According to the state’s Homeless Management Information System, 267 people were sleeping outside over the last two weeks, many of them living in their vehicles. This is in addition to 259 of people currently sheltered in the state’s temporary hotel projects, who may again become street homeless when this funding ends.
As Barbara Freitas, director of the Rhode Island Homeless Advocacy Project, stated, “Year after year, advocates fight this seemingly losing battle of homelesness. This past year, we have seen an outrageous number of homeless in our shelters and on the streets. Now we have families living in their vehicles. This is unacceptable. We need to do something now! We cannot wait another minute longer.”
Despite repeated asks that the state designate a safe parking lot for those staying in vehicles to use, no action has been taken. This has caused those sleeping in cars, vans, and RVs to continue to be ticketed and towed. When this happens, people simultaneously lose their belongings, shelter, and transportation. It is often prohibitively expensive to retrieve vehicles from tow lots, which makes the loss permanent.
“Every day our outreach team talks with people staying in cars, and what they ask us for help with shouldn’t be so hard to provide,” said Megan Smith, a member of the House of Hope CDC. “They want a safe place to park. They want housing. It’s deeply unjust that instead of providing these resources, we criminalize people and tow their vehicles – their lifelines – and blame them for their own situations.”
Staying in a vehicle should not be someone’s best option. We believe that housing is a human right and everyone should have access to safe, permanent, affordable housing in their communities of choice. However, this is not the reality in our state (or nation) today, and homelessness is likely to get worse rather than better with the impending eviction crisis. Thus, people need safe interim options. People stay in vehicles because they cannot access housing and shelter, and because what resources do exist are not an appropriate fit for them: couples often cannot stay together in shelter, and people cannot bring their animals. In this way, staying in vehicles allows families to stay intact. Shelters also do not provide privacy, and many people’s trauma histories and health concerns make this a triggering and unsafe situation. This has only been heightened by the COVID-19 pandemic.
Natalie Kendrick lives with her husband in an RV. “Just recently we got evicted from the property we were on. We’ve been going from parking lot to parking lot,” said Kendrick. Right now, House of Hope CDC has the couple in a hotel, but this is far from a permanent solution.
A designated parking lot increases safety by allowing those in vehicles to stay in their communities and provide mutual support. When people are isolated, they are frequently the victims of crime and their vehicles the target of vandalism. Not having to worry if one’s vehicle will still be there when one returns to it will also allow people to do what they need to do to work toward their goals: look for work, connect with health care and services, spend time with family. All of this helps people move toward housing.
“I was illegally evicted from a house,” said Virginia Gibson, “because there were supposed to be no evictions [during the pandemic.] I’ve been living in my van ever since.”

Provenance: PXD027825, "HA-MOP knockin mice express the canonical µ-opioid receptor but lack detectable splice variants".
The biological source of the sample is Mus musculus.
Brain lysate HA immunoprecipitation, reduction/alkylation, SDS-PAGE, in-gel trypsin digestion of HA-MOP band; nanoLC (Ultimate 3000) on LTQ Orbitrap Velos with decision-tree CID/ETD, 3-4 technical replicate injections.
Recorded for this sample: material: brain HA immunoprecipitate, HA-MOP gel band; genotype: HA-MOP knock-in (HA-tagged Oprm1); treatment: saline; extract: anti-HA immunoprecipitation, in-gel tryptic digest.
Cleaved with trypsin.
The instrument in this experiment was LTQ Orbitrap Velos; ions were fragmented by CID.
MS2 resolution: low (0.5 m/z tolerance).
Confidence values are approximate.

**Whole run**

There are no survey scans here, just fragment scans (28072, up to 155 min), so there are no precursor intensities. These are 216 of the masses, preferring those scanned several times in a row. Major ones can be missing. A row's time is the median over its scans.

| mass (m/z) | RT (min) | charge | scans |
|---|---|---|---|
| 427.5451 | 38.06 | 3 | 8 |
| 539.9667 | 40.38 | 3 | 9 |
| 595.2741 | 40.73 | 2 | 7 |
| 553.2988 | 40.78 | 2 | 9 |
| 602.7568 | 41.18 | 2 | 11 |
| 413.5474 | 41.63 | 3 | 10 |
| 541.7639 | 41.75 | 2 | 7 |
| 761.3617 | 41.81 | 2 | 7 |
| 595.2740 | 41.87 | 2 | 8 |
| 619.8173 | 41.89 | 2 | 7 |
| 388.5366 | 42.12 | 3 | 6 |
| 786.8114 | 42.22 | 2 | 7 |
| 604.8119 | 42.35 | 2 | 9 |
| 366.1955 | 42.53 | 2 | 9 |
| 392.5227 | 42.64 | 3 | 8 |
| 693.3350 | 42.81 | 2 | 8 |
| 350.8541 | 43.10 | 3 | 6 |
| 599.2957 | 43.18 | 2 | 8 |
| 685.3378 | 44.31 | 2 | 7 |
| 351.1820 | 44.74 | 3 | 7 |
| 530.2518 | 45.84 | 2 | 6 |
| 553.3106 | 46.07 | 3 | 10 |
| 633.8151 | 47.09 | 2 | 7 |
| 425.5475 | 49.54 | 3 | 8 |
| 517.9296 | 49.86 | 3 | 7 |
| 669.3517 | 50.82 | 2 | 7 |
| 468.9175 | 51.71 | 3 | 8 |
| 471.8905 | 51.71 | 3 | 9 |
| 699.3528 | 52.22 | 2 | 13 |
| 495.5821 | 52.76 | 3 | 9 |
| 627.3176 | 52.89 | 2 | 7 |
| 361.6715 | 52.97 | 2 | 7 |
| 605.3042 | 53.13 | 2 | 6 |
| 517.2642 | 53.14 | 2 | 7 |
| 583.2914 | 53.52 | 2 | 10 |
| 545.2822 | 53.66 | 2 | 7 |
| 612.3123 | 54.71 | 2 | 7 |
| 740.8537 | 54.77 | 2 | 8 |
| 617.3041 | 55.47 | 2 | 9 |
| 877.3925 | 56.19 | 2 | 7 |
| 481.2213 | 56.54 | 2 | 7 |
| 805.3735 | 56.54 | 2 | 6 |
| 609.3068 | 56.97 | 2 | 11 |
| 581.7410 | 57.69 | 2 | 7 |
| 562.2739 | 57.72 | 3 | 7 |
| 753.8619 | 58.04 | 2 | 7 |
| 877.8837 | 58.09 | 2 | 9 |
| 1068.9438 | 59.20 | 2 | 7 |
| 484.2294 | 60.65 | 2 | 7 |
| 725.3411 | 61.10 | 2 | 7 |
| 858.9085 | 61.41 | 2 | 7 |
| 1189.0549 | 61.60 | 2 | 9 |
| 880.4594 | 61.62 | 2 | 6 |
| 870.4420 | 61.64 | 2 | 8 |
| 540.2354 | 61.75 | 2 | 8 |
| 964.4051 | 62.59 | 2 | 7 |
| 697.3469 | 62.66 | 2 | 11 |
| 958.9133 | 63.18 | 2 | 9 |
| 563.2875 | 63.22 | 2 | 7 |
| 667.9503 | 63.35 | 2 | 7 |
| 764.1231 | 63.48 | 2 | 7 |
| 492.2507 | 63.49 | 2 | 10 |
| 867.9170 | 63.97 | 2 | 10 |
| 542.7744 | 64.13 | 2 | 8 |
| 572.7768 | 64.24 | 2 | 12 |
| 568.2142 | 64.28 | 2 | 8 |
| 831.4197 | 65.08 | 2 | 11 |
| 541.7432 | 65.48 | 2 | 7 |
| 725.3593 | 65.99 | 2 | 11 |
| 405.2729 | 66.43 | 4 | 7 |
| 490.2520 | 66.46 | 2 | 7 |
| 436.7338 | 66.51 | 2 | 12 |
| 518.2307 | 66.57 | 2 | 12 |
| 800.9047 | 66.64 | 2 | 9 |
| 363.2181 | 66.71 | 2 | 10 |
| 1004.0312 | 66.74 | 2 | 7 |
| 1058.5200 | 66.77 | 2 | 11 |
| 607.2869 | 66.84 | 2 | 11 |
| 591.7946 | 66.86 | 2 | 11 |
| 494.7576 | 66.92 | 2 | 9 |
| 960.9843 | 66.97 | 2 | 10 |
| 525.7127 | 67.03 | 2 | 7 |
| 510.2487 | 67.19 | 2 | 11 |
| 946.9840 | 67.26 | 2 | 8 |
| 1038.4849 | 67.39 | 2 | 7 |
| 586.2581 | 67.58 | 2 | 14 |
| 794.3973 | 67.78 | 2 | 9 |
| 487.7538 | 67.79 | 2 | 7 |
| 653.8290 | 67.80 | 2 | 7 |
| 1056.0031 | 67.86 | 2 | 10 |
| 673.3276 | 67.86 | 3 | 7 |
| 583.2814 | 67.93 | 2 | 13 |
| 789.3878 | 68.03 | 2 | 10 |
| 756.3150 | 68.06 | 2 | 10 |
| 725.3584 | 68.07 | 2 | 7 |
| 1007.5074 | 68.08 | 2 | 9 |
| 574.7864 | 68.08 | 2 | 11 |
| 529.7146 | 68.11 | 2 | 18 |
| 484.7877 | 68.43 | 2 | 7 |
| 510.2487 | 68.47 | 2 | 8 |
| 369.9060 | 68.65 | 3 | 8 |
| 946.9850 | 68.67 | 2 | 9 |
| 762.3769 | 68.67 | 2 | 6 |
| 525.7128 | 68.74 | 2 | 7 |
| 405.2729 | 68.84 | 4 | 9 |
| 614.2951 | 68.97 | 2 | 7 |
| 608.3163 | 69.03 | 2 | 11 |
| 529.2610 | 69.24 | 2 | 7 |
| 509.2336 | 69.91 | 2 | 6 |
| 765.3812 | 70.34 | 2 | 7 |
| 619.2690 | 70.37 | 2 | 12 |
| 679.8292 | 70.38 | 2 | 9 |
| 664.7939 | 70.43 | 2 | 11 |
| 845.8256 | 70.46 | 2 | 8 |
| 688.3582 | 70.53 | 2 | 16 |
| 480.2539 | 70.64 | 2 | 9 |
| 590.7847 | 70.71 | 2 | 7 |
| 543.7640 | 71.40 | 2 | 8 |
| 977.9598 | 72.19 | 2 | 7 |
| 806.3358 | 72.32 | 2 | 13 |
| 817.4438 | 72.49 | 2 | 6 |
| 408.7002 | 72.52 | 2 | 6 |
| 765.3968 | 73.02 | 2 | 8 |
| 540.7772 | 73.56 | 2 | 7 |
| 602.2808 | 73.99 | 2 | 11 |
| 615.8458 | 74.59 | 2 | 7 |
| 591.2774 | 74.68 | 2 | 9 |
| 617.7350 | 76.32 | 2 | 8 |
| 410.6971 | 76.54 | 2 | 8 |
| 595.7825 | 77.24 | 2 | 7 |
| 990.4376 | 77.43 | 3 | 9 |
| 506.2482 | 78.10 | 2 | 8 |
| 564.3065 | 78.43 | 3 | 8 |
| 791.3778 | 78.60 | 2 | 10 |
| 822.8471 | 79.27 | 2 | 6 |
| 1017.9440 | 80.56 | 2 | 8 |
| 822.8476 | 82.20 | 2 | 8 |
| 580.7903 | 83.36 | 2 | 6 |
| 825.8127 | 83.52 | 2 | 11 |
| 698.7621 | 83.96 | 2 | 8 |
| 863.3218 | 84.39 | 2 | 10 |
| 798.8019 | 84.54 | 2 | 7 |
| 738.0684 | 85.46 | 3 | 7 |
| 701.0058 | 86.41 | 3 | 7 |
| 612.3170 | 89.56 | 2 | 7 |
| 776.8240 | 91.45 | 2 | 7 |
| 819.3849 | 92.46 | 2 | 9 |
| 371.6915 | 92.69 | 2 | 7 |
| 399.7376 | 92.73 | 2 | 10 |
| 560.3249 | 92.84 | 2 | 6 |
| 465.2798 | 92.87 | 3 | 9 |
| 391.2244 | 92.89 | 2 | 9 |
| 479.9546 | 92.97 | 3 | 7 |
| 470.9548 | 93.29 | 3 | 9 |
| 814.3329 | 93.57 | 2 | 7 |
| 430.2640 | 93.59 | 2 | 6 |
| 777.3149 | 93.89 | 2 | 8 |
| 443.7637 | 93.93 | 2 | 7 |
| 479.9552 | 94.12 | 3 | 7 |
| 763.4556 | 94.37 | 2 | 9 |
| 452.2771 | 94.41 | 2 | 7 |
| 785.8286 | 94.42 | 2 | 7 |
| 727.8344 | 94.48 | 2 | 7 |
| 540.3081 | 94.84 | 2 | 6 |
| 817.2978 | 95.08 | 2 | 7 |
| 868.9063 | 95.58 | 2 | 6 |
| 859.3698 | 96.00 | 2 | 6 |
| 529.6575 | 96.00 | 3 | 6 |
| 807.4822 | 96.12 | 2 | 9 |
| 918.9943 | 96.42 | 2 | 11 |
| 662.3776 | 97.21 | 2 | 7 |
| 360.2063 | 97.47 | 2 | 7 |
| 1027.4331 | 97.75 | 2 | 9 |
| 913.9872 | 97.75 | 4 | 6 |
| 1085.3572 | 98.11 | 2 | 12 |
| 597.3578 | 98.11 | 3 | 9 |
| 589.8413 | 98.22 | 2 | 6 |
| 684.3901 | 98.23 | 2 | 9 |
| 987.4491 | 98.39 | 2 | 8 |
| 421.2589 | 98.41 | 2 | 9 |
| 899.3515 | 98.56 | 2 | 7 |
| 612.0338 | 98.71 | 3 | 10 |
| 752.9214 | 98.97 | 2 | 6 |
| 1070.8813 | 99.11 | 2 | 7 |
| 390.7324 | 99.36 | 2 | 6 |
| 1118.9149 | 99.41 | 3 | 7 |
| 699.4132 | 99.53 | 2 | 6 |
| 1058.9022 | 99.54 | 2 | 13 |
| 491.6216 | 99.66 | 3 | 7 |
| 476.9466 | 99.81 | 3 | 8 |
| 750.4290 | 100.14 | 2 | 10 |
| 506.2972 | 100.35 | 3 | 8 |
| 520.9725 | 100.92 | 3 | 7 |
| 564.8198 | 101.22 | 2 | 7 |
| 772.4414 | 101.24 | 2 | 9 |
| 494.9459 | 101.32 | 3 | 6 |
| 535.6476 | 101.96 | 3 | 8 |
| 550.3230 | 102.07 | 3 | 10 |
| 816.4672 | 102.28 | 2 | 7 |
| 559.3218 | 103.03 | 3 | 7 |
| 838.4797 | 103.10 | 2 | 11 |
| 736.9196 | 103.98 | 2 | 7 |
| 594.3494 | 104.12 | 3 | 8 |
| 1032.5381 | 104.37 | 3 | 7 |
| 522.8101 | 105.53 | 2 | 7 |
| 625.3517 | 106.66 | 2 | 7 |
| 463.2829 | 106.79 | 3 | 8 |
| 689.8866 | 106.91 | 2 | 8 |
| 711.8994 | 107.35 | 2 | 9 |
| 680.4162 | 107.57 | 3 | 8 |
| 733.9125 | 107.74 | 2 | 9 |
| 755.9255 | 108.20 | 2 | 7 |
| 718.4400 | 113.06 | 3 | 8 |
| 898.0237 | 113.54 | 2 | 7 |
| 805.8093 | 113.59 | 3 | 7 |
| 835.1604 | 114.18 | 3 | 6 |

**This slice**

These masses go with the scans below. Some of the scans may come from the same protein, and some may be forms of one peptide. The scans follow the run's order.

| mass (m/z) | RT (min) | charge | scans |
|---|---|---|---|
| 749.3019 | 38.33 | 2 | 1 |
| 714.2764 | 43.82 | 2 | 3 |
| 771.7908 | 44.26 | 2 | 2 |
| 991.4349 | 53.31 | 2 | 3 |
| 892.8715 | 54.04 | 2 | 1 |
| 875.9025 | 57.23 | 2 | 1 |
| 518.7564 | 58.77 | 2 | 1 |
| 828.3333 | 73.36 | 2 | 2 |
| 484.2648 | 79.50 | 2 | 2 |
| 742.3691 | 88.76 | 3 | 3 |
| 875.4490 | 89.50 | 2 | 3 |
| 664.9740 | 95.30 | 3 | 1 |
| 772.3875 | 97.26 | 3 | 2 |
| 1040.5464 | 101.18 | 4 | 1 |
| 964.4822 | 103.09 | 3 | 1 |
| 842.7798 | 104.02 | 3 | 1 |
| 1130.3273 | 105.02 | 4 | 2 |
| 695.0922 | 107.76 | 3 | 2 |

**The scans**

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Those staying in vehicles have identified the following as the most important characteristics of a safe parking lot:
- Close to Providence and near a bus line
- Vehicles do not have to leave during the day
- Written agreement with the property owner
- Pet/animal friendly
- Available bathrooms or porta-potties
- Dumpster or trash barrels on-site
- Access to electricity and potable water
We respect the capacity of people to manage their own lives when they have access to the resources needed to do so. House of Hope CDC’s outreach team is already in regular contact with many of the individuals who would be utilizing a safe parking lot, and will continue to provide support. We invite collaboration with a range of other community and organizational partners based on the identified needs and requests of those using the lot.
“There’s 1500 people, per night, that experience homelessness,” said Kathryn Morris, an outreach worker. “That’s just in Rhode Island.” And that’s just those we know of.
In summary, advocates – foremost among them people who are themselves experiencing homelessness and staying in vehicles – came to the State House to demand a designated parking lot with amenities to provide a safe and dignified interim resource for people staying in vehicles. We recognize that housing is what ends homelessness, and so also reiterate demands for more investment in housing that is affordable for very low income people. If you have a property on which vehicles could park, please contact House of Hope. Donations of gift cards (particularly for gas, food, and basic needs items) and monetary donations to help repair vehicles and get them out of tow lots are also warmly welcomed. These can be sent care of House of Hope CDC.
“It is time for state legislation, it is time for the city, Dan Mckee – It is time to band together to protect the citizens during this pandemic,” said Terri Wright, from Direct Action for Rights and Equality (DARE). “The need for a parking lot – a safe place to park at night for folks who don’t have homes – to sleep in their cars – – It’s really sad that we are standing here. There’s so many parking lots that sit empty at night…”